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A Sanction that Smarts

With Washington and Moscow engaged in a seemingly interminable game of tit-for-tat—volleying diplomatic expulsions and economic sanctions back and forth—the search is on in Washington for ways to impose true costs on Russia for its malign behavior abroad. The efficacy of the measures taken thus far remains debatable, yielding some tactical upsets at best, symbolic overtures at worst. To land a more strategically impactful blow, the U.S. should zero in on a long-exposed Achilles’ heel, and mount a concerted effort to accelerate Russia’s ongoing “brain drain.”

Already at a perilously low point, U.S.-Russia relations appear destined for tension for the foreseeable future—newly-appointed Secretary of State Mike Pompeo recently declared an end to the era of “soft” U.S. policy toward Moscow. However, while the State and Treasury Departments have been working overtime to provide the White House with levers to induce President Putin to alter his course of post-Soviet revanchism, the Department of Homeland Security could deploy from its arsenal a far more effective tool: a targeted expansion of student and work visas specifically targeted at Russian recipients in the STEM (science, technology, engineering, and mathematics) fields.

Over a hundred thousand people emigrate from Russia each year, most of whom are bound for the West. Roughly a third of them leave to pursue advanced degrees; an average of 40 percent are already highly-educated. Moreover, the leading factors behind their decision to leave Russia are economic and political. In other words, the Putin system appears to have overplayed its hand on high energy prices, while making home an inhospitable place to do business—leaving its human capital up for bids. Speaking at the Moscow Economic Forum last month, President of the Russian Academy of Sciences (RAN) Aleksandr Sergeyev complained of a disconnect in how Moscow views “brain drain”: “We fear hemorrhaging dollars—every month counting how many go this way, how many that way. For some reason no one counts how much intellect flows out of the country.”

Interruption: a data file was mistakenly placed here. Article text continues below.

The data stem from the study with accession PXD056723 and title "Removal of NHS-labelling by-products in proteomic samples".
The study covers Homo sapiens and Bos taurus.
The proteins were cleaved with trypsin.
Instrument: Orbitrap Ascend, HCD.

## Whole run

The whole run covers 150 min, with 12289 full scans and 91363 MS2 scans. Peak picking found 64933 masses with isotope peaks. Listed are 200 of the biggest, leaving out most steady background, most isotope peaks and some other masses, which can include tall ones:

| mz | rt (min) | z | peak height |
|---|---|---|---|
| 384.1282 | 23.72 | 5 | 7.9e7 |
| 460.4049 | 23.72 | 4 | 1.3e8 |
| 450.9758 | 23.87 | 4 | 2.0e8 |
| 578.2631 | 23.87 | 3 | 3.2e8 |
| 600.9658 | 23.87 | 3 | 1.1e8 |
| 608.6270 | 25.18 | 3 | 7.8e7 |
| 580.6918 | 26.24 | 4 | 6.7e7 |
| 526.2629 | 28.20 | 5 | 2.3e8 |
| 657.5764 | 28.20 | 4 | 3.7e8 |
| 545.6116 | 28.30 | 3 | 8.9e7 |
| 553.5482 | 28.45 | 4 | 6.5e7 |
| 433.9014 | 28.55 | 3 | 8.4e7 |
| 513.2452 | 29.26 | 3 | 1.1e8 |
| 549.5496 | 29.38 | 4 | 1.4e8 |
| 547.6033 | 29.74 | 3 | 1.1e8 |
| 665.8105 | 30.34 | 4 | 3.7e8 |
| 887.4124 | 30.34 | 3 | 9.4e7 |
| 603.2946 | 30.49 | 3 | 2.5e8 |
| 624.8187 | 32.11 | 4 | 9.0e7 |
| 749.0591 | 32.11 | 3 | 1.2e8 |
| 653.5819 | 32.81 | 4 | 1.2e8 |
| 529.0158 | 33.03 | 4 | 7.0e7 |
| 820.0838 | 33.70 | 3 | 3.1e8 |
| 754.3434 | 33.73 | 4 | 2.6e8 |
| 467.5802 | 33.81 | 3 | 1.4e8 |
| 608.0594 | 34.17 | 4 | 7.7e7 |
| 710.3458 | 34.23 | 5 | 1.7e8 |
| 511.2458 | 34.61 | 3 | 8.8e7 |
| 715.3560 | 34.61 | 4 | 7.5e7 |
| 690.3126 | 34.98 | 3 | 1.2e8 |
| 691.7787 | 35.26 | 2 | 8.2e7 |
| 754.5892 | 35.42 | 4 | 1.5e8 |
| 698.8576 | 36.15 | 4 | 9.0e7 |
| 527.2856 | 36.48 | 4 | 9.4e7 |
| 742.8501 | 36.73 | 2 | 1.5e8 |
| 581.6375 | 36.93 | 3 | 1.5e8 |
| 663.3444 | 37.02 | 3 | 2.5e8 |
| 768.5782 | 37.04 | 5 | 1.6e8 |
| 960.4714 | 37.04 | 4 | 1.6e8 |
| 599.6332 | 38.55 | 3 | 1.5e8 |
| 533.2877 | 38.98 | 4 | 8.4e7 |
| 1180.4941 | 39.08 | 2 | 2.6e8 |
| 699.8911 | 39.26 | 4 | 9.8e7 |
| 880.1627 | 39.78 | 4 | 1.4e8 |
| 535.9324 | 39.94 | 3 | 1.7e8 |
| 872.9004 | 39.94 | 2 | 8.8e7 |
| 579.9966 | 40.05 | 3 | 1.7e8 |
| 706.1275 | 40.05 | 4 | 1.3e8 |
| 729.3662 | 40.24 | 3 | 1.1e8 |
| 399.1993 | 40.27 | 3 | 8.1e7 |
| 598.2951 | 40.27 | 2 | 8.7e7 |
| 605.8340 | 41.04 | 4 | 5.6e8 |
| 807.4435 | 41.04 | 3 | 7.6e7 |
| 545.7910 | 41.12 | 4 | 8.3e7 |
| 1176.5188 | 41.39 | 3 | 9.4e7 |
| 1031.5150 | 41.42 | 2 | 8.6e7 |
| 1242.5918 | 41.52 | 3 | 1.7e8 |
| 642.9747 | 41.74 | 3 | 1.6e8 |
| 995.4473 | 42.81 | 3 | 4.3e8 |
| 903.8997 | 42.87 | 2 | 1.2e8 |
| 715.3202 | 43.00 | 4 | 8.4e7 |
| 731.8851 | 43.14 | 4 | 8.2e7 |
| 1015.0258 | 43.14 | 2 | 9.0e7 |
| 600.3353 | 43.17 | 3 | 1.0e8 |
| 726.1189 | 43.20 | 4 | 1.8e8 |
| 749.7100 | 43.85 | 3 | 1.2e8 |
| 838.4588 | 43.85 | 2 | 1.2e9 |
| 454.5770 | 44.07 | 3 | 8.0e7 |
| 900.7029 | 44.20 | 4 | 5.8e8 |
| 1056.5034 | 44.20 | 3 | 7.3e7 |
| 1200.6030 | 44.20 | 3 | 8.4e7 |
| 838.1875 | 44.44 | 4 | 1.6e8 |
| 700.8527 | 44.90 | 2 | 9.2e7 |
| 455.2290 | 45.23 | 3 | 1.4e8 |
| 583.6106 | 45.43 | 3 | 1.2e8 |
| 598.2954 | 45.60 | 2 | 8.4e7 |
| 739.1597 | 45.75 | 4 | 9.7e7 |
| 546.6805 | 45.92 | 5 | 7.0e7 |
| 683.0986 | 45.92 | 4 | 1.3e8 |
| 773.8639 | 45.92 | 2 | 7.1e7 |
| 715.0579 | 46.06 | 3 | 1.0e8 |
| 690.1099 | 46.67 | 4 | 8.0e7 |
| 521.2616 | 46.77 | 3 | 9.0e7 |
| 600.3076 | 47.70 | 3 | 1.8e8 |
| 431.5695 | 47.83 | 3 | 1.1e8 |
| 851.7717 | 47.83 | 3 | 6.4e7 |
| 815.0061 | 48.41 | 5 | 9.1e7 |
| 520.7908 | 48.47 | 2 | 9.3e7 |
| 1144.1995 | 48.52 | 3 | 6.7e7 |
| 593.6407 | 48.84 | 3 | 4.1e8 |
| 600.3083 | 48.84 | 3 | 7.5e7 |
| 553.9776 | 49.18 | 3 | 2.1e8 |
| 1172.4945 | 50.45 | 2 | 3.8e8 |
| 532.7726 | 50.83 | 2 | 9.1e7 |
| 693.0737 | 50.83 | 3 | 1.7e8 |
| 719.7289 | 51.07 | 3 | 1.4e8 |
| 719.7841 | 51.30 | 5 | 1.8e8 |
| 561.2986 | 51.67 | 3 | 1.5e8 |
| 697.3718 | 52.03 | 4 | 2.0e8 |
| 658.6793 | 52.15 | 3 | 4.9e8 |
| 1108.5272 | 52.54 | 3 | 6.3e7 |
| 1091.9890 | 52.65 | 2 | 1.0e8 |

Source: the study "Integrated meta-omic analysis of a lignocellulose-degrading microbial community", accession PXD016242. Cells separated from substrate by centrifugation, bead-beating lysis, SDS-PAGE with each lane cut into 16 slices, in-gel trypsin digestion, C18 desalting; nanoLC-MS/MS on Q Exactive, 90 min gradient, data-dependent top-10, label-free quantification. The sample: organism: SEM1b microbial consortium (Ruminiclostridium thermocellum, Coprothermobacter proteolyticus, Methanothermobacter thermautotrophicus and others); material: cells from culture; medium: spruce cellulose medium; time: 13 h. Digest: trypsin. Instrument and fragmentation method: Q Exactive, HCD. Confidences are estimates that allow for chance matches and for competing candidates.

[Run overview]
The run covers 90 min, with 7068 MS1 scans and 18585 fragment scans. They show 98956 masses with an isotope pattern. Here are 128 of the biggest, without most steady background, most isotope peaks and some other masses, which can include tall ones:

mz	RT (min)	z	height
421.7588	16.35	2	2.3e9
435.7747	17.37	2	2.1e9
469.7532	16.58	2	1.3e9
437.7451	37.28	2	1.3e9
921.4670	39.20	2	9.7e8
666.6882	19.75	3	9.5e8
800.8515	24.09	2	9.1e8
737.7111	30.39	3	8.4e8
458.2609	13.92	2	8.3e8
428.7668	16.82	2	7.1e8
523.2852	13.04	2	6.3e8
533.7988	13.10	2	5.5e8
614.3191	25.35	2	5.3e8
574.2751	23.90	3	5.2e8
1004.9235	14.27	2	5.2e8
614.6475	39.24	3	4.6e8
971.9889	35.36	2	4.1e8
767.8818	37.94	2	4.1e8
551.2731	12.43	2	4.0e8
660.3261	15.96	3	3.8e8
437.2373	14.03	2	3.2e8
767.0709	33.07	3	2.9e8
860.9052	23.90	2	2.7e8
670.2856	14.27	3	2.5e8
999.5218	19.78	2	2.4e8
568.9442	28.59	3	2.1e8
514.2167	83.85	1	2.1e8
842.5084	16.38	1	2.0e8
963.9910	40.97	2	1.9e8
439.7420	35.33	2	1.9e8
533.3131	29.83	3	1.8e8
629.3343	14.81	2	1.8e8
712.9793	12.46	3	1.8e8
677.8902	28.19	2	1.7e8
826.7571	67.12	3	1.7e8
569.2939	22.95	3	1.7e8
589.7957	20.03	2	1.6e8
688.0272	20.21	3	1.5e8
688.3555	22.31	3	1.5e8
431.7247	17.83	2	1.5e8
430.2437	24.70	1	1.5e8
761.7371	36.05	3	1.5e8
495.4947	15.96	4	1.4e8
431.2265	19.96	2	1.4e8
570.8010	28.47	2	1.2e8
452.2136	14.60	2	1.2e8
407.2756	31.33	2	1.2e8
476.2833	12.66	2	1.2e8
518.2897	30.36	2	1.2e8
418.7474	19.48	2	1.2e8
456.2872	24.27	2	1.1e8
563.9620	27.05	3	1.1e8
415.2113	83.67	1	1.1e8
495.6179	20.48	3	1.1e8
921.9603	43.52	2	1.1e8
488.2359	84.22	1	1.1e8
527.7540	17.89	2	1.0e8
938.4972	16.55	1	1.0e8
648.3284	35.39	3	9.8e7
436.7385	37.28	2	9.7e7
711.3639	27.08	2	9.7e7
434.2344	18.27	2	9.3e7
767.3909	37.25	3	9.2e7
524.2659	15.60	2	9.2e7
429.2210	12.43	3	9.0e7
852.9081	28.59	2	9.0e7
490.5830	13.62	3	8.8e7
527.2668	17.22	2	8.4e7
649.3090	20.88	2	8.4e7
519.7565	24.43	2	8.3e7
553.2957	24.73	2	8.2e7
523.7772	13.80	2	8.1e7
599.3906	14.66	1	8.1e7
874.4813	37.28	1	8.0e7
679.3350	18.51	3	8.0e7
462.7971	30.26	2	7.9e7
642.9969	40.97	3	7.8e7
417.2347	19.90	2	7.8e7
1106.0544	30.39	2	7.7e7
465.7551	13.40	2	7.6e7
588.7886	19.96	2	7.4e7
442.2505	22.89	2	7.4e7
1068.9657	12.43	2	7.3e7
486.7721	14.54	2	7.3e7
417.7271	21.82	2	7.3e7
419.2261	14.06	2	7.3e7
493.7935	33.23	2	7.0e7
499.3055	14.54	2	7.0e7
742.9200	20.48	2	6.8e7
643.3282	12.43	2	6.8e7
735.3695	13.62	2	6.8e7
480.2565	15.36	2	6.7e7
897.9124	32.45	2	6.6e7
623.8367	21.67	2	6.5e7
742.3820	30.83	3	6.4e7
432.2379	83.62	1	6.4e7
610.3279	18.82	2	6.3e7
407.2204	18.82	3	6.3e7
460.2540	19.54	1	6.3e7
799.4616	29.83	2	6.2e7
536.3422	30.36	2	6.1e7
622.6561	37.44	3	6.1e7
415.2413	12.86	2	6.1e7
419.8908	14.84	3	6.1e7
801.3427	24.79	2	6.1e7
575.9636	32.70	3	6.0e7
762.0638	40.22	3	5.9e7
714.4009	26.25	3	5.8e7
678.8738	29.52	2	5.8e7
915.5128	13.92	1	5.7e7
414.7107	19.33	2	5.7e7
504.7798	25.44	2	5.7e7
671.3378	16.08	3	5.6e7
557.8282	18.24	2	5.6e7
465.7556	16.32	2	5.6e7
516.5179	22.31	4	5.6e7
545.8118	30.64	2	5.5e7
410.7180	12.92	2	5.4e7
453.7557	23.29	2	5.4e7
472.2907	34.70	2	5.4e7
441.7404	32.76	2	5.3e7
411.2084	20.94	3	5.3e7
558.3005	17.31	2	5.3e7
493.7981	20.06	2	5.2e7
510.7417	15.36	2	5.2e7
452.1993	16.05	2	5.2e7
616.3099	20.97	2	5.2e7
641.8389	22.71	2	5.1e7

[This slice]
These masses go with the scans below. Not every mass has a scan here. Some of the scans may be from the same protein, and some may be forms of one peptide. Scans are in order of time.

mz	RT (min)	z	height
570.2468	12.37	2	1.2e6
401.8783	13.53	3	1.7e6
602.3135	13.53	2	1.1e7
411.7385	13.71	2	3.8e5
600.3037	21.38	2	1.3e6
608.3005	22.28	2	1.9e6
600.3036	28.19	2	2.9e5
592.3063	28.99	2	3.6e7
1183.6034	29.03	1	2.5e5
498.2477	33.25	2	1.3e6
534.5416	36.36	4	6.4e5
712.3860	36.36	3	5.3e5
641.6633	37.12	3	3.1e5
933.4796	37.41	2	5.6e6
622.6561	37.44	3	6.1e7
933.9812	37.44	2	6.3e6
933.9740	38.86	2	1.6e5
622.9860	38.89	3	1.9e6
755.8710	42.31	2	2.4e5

Shortly thereafter, RAN reported some alarming trends: from 2013 to 2016, the number of highly qualified specialists emigrating from Russia had doubled; while research and development cadres have diminished at a rate of 1.3% a year since 2000.


Moreover, researchers at the Moscow State Institute of International Relations (MGIMO) assessed in 2013 that Russia lacks any policy whatsoever to address the issue of “intellectual migration,” concluding that the nation will be unable to fulfill any plans to economically modernize, so long as the number and qualifications of specialists exiting Russia vastly exceeds the number and qualifications of those entering. Earlier this year, Deputy Prime Minister Dmitriy Rogozin called Russia’s “brain drain” its greatest weakness. Ironically, he was unknowingly paraphrasing Atlantic Council director of research for Europe and Eurasia, Alina Polyakova, who in 2017 asserted that “this outward migration…is the number one threat to a Russian Federation that seeks to gain its foothold in the world again.”

Scholars at the Russian Presidential Academy of National Economy and Public Administration (RANEPA) reported earlier this year that half of all Russian post-graduate students seek to gain employment abroad. Further, these would-be expats appear to fall into three groups: roughly a third have no intention of returning to Russia; roughly 15% keep tabs on the Russian labor market and would consider returning for the right prospect; around half do not rule out the possibility of returning to Russia—either permanently or temporarily—but their terms and timelines are yet unclear. In short, few of these advanced degree-holders appear to be firmly anchored to their homeland.